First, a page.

Videomakers who currently have paid subscription-only channels will have the option of hiding them or making them available free.
YouTube has announced the end of paid channels, which were launched in 2013 as one of the site’s first attempts at charging for content.
The facility let people pay a monthly fee to access individual YouTube channels from providers such as National Geographic and Sesame Street.
The service, however, was not popular with viewers and will end in December. Videomakers, who presently host their videos on a paid subscription-only channel, will have the option of hiding them or making them available free.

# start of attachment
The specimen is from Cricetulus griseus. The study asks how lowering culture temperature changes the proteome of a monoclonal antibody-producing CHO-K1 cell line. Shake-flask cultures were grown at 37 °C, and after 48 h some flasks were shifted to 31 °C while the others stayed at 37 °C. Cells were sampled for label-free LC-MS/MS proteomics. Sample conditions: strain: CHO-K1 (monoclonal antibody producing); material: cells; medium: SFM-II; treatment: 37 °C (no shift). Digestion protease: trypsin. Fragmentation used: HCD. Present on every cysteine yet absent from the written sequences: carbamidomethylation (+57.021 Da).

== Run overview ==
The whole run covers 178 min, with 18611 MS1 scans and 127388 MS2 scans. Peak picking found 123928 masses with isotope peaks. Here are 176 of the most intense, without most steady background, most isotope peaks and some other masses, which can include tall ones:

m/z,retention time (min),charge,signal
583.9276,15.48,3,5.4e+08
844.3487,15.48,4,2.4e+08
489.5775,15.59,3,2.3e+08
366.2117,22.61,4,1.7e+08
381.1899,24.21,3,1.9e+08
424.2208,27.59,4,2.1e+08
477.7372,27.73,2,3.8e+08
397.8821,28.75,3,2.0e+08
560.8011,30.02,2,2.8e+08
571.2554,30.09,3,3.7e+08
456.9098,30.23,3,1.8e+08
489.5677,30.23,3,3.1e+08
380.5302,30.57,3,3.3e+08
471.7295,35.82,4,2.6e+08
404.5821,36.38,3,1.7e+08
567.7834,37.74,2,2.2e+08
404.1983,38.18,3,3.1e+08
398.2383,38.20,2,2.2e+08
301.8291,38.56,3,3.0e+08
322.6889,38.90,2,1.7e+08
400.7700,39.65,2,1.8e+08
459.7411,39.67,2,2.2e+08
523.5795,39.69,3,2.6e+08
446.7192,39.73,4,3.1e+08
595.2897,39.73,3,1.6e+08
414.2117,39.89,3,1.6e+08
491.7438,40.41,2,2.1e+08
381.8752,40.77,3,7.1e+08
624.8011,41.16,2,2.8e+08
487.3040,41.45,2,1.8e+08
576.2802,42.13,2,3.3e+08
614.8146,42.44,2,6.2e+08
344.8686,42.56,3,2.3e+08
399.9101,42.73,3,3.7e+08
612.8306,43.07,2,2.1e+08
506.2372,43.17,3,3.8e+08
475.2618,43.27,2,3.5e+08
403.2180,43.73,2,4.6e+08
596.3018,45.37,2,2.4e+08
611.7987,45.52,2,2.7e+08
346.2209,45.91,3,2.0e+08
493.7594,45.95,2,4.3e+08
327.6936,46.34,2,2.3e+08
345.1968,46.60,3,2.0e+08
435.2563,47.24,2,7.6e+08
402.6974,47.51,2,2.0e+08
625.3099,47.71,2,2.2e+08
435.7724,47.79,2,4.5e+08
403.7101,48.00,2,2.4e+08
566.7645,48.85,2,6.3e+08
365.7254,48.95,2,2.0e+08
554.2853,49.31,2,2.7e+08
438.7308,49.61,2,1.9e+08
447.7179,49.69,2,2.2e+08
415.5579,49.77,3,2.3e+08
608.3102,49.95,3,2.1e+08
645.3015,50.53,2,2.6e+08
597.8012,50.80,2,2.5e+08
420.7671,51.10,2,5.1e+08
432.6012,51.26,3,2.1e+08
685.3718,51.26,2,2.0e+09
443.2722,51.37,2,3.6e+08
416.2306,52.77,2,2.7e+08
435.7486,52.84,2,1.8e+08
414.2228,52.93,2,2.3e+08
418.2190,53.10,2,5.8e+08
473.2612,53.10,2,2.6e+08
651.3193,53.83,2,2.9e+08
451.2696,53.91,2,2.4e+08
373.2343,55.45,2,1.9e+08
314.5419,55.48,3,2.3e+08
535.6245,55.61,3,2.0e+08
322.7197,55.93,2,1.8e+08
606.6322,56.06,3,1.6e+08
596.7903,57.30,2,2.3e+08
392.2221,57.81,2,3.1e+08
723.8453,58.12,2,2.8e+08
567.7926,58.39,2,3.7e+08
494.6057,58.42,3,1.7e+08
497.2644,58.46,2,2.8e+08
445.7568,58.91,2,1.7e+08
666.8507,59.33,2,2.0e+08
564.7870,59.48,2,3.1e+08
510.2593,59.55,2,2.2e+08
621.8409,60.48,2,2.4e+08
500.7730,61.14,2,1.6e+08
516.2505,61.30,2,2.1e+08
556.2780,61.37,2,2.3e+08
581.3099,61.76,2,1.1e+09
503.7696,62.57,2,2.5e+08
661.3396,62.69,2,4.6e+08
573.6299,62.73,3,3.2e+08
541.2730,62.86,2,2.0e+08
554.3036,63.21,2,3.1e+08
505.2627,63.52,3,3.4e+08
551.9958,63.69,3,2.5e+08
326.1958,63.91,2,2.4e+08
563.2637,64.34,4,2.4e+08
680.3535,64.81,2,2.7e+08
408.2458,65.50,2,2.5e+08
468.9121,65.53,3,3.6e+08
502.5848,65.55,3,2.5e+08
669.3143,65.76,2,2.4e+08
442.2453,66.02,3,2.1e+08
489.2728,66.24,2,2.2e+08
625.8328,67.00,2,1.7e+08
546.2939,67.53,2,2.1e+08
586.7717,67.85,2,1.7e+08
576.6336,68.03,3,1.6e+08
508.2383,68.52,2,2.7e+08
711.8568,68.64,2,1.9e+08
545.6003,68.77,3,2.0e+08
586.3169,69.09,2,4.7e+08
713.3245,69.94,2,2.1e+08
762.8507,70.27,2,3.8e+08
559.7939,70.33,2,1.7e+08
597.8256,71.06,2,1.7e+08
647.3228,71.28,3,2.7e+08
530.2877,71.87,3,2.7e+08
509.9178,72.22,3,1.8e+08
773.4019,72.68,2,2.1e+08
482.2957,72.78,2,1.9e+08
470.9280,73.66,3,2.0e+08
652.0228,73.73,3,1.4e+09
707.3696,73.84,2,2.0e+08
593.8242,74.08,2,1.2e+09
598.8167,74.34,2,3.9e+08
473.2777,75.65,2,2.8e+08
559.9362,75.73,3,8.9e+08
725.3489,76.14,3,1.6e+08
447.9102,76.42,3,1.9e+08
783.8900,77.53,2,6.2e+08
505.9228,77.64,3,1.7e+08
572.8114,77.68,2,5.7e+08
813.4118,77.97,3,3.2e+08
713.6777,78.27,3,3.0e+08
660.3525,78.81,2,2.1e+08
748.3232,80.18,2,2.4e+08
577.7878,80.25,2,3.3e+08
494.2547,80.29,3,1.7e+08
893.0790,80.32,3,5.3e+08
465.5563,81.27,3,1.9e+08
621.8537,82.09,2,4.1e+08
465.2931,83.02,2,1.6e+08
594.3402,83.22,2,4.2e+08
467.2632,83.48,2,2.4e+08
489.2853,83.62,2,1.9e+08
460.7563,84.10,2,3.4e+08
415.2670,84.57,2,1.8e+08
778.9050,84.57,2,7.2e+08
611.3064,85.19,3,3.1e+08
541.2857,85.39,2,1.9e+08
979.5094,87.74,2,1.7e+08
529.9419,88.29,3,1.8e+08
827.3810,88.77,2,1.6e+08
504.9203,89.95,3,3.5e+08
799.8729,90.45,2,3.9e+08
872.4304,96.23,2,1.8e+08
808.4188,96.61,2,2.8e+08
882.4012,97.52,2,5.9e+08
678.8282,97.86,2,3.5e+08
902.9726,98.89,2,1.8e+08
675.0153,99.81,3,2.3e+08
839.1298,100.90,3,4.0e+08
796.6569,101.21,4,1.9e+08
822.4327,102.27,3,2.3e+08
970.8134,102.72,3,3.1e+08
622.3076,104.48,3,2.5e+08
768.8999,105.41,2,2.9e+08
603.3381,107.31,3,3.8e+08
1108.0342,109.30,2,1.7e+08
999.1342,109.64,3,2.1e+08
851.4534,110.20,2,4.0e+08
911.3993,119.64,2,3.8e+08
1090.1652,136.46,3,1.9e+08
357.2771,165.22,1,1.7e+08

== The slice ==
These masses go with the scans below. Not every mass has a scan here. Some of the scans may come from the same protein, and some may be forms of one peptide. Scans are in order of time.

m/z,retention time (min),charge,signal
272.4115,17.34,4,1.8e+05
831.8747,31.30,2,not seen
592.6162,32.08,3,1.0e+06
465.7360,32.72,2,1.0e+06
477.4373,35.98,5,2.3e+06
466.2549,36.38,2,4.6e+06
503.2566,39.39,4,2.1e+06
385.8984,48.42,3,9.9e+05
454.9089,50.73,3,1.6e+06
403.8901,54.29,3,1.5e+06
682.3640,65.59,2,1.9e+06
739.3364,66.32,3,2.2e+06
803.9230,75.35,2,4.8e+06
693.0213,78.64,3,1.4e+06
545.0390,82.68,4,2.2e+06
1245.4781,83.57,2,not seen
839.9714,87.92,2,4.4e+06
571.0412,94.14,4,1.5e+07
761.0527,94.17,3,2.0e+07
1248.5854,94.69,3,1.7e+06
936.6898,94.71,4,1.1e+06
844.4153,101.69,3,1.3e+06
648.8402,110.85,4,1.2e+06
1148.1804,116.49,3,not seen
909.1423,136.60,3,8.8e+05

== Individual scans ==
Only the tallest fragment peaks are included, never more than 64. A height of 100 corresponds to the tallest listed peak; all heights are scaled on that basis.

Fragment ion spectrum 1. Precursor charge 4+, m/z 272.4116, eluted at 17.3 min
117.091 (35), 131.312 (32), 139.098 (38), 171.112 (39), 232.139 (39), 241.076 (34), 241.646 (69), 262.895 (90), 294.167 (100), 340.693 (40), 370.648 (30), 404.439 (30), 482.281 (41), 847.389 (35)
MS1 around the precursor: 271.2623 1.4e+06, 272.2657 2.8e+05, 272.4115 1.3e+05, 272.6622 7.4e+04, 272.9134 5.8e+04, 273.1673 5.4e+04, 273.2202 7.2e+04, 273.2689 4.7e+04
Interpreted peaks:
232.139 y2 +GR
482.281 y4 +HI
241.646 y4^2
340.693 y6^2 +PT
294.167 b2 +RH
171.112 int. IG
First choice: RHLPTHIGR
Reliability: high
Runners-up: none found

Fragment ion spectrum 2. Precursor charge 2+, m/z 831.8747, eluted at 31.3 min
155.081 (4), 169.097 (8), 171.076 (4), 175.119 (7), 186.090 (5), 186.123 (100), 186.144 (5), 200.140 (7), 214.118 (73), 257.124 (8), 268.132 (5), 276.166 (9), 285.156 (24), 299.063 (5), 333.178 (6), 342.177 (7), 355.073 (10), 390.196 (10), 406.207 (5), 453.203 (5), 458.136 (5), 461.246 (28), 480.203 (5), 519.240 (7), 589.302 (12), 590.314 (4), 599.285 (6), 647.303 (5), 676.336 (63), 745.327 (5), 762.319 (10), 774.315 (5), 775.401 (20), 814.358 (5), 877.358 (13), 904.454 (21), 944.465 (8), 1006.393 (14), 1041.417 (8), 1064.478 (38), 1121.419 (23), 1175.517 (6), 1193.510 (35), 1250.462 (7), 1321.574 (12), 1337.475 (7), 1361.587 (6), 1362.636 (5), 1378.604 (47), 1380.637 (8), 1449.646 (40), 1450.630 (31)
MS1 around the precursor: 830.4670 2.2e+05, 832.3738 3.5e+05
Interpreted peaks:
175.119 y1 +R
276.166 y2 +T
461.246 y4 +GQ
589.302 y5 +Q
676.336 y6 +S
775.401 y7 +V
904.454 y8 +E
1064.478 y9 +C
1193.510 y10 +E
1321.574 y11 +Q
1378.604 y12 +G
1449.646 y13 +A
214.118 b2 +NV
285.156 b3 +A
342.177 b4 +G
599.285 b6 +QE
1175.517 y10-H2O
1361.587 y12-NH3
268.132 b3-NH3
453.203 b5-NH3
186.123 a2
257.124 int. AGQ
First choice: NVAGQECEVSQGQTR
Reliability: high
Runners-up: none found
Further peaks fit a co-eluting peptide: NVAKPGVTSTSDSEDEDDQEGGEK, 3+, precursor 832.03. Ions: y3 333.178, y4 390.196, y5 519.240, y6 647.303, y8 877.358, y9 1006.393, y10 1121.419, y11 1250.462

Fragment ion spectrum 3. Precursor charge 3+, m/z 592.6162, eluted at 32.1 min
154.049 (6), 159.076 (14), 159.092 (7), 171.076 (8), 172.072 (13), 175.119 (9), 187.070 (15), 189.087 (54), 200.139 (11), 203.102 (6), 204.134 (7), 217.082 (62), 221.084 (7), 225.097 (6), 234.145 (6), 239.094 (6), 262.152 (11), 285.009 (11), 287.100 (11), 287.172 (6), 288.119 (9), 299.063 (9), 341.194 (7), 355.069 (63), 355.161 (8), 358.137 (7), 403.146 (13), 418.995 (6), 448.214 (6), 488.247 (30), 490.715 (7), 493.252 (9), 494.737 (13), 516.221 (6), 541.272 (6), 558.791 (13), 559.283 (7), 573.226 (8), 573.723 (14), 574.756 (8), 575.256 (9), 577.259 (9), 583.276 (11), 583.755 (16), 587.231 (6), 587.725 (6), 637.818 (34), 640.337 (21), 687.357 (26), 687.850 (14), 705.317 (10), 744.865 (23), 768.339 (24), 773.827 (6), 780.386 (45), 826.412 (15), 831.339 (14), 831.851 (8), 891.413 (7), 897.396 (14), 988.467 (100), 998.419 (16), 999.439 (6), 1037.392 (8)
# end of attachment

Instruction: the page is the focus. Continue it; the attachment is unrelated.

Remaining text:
The closure does not affect YouTube Red, the website’s own subscription service, which offers exclusive programmes and removes advertisements from YouTube. It is presently available only in the United States.
The patronge model is one way YouTube is now exploring to replace paid channels . The site began testing sponsorships with select YouTube Gaming creators in 2015, and is now making this additional revenue stream available to all of YouTube Gaming. Users may sponsor a creator for a minimal fee and, in return, receive custom chat badges and emojis as well as access to sponsor-only chats.